We did not find any differences in the family environment when we compared only those with TTM and control teens without current depressive or anxiety symptoms. However, greater impairment in the quality of family relationships, as well as less family support, was reported by TTM youths without lifetime depression or anxiety diagnoses when compared to control adolescents also without lifetime depression or anxiety. TTM youth with current depression or anxiety symptoms also reported more conflict and less independence than teens with TTM and no depressive or anxiety symptoms. Finally, it did not seem that additional psychological symptoms impacted the relationship between family difficulties and TTM severity and distress since these correlations occurred even in those pullers without anxiety and depression. Thus, it appears that these additional psychological symptoms do not seem to be related to the difficulties reported in the family environment and those family difficulties appear to be related mainly to hair pulling. 

Next, for our second study goal, we looked at whether parents of teens with TTM differ on psychological characteristics and parenting stress from the parents of teens without TTM. We studied only the mothers of adolescents with TTM, since few fathers agreed to participate in our study. These mothers reported more anxiety and depression when compared to the mothers of teens without TTM, though overall symptom severity was not very high for both groups. Mothers of TTM teens reported more impairment on several anger scales (experience of angry feelings, internal suppression of anger, control over anger expression and control over angry feelings by calming down) when compared to mothers of teens without TTM. However, even though more anger was reported, all of the scores were within the normal range for both TTM moms and control moms.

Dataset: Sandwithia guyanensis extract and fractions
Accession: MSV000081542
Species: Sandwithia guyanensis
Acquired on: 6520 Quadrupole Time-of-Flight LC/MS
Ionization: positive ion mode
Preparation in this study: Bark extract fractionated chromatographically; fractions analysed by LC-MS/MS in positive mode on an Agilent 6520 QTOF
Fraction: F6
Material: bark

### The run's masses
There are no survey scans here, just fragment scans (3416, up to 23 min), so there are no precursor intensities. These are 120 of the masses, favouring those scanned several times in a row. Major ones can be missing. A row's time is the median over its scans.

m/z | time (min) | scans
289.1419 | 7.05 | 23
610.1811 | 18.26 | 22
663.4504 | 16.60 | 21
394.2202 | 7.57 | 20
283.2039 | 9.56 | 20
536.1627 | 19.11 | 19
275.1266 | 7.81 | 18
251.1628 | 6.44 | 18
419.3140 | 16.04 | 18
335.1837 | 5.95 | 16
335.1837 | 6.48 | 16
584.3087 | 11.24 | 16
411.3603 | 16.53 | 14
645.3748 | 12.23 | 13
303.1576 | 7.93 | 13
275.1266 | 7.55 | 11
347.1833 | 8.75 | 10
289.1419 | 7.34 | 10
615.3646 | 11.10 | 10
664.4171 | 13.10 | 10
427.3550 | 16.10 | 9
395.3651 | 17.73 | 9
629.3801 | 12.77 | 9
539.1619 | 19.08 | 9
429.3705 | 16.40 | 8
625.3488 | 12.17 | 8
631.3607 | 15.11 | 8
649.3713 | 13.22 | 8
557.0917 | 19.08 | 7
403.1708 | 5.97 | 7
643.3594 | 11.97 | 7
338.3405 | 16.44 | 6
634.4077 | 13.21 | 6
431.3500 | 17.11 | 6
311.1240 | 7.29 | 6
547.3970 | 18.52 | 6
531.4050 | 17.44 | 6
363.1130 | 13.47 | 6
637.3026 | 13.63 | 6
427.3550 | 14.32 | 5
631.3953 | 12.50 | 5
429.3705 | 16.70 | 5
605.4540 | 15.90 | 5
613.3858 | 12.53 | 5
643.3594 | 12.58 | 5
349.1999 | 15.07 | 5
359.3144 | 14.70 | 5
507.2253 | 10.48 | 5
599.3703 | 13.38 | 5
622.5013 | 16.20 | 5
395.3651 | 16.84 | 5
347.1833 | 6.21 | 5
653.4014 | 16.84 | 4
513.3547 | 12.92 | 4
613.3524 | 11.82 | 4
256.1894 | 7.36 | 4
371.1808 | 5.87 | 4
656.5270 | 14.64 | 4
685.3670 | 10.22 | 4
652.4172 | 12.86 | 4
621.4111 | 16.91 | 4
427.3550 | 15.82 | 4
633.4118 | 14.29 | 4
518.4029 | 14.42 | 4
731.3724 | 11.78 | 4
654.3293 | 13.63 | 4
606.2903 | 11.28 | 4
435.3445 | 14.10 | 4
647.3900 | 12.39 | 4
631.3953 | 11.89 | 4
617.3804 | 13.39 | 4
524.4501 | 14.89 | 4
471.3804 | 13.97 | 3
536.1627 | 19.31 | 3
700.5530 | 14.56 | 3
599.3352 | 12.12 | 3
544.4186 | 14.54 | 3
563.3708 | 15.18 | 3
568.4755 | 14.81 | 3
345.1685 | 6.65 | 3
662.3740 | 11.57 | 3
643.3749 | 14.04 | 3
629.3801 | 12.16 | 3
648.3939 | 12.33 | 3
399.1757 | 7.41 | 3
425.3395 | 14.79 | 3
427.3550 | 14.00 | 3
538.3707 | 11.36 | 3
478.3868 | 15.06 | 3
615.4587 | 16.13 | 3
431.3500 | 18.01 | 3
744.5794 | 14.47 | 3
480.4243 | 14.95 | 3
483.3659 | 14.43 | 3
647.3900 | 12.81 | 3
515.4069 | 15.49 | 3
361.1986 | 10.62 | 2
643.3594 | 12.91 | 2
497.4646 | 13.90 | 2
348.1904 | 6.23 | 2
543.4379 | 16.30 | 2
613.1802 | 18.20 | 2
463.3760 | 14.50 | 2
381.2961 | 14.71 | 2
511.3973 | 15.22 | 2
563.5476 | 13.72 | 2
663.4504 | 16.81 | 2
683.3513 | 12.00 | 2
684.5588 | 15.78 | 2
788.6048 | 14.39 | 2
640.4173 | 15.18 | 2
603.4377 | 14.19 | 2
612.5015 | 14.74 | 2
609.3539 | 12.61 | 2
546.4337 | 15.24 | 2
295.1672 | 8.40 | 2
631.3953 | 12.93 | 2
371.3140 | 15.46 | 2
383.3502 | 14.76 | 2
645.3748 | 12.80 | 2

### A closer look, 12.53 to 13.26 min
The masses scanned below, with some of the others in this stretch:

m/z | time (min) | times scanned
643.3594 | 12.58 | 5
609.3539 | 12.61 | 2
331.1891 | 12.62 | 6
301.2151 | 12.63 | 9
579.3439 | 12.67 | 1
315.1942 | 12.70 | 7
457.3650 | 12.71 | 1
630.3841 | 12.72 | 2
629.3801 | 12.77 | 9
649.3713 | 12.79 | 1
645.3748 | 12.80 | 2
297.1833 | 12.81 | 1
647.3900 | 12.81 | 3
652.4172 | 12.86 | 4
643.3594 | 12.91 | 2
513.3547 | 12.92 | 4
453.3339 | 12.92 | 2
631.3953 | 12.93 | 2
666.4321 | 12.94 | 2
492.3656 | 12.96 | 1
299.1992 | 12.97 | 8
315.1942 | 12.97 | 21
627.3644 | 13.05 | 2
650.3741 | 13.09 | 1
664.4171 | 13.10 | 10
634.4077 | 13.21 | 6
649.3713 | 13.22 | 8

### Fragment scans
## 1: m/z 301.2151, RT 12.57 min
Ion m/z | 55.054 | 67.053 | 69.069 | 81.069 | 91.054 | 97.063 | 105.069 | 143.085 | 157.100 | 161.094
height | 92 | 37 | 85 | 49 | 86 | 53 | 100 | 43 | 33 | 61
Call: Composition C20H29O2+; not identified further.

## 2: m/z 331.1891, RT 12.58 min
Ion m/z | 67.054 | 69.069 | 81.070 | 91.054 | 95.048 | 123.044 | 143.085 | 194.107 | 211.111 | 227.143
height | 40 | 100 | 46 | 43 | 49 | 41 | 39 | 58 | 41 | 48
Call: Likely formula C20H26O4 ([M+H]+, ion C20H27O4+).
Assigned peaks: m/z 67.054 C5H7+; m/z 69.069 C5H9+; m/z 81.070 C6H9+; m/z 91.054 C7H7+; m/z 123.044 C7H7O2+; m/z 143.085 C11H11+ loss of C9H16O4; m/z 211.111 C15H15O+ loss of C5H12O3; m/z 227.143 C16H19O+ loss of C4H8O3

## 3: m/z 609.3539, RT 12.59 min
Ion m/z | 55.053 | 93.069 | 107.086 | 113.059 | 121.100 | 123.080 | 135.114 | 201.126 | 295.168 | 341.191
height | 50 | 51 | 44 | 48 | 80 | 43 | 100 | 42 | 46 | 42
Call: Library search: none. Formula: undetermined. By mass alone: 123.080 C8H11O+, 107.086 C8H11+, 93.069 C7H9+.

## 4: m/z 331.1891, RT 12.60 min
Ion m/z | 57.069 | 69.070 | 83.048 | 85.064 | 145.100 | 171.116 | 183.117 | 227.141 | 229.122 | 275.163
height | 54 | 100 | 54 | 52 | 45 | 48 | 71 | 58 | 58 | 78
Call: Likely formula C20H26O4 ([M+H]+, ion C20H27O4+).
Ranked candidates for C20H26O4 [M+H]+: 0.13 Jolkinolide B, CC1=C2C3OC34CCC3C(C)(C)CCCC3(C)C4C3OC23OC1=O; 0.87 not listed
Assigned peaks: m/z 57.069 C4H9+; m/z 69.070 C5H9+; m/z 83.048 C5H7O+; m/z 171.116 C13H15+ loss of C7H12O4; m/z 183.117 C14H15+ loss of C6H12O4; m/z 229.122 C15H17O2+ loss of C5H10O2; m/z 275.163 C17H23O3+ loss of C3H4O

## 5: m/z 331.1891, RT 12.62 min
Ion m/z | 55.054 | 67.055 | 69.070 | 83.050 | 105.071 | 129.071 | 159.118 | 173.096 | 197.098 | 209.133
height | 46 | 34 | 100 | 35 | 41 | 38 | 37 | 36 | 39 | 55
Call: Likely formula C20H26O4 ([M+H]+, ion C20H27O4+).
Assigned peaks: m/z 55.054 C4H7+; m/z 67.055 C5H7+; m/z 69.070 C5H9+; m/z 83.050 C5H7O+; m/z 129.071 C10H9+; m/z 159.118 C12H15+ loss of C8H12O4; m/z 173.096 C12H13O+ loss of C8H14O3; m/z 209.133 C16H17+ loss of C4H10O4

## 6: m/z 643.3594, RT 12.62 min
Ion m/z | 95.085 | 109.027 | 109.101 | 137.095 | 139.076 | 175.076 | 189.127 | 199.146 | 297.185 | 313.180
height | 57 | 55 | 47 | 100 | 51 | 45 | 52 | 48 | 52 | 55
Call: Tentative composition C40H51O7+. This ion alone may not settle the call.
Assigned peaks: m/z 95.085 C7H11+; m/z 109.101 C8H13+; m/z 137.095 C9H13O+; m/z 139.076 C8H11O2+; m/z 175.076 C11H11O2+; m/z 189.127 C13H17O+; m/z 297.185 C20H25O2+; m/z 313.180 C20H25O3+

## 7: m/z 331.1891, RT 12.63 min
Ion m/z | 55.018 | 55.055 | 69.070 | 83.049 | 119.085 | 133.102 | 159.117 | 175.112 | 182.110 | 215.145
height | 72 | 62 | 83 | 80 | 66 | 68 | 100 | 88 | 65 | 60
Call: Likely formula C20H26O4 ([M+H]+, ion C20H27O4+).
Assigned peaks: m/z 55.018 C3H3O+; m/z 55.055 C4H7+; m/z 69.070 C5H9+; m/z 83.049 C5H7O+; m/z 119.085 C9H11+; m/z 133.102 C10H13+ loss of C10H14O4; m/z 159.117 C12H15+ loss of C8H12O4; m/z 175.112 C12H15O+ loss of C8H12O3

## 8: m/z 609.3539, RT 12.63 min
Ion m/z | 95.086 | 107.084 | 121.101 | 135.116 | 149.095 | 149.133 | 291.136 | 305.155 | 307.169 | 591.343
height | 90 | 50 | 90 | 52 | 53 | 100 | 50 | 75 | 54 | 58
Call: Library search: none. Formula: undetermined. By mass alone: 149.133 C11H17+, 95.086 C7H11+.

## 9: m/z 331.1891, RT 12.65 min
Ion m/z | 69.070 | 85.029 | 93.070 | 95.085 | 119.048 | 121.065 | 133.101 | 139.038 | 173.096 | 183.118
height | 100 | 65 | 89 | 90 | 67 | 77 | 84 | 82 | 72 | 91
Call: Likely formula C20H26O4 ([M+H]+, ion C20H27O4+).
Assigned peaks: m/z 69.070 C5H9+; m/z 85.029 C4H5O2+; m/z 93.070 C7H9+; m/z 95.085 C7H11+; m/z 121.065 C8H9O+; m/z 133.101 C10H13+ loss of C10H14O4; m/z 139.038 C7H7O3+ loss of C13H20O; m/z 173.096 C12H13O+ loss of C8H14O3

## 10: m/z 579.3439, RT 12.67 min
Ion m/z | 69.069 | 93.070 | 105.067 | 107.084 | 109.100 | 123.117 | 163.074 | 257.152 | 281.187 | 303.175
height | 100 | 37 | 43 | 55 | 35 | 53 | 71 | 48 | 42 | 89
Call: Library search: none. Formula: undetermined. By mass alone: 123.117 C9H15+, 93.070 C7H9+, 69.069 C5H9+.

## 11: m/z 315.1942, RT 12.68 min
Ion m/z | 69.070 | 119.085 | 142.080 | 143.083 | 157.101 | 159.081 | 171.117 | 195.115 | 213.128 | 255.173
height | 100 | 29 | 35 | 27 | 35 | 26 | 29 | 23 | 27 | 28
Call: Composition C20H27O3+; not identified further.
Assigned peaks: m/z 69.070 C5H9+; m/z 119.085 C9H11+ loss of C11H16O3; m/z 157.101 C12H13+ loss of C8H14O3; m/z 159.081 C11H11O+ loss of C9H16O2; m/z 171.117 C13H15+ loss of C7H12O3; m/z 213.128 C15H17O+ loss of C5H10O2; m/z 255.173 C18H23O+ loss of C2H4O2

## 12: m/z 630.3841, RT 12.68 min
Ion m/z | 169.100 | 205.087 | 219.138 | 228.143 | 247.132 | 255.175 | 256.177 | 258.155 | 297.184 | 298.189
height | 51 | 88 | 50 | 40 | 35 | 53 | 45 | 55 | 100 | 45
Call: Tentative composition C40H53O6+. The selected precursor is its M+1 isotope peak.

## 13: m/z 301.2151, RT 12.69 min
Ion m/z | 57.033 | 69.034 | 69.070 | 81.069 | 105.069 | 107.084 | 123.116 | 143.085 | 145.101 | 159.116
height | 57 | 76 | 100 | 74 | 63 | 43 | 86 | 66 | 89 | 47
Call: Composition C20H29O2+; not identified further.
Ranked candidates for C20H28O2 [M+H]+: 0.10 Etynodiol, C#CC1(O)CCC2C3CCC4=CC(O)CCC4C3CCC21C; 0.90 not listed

Mothers of TTM teens reported higher parenting stress. However, we did not find real differences reported in the quality of the adolescent-parent relationship between TTM mothers and mothers of teens without TTM. Mothers of TTM teens also reported more problems with moodiness, social isolation, antisocial behavior and a lack of motivation in their adolescent. There was a tendency for mothers of TTM teens to report more restriction of their life activities, more difficulties with their relationship with their spouse/partner, more social alienation and more feelings of incompetence and/or guilt. However, once again, while these were different between moms of TTM youth and moms of controls, the scores were still in the normal range, implying that moms of TTM youth, while having higher scores that moms of controls, were not extremely different than would be expected.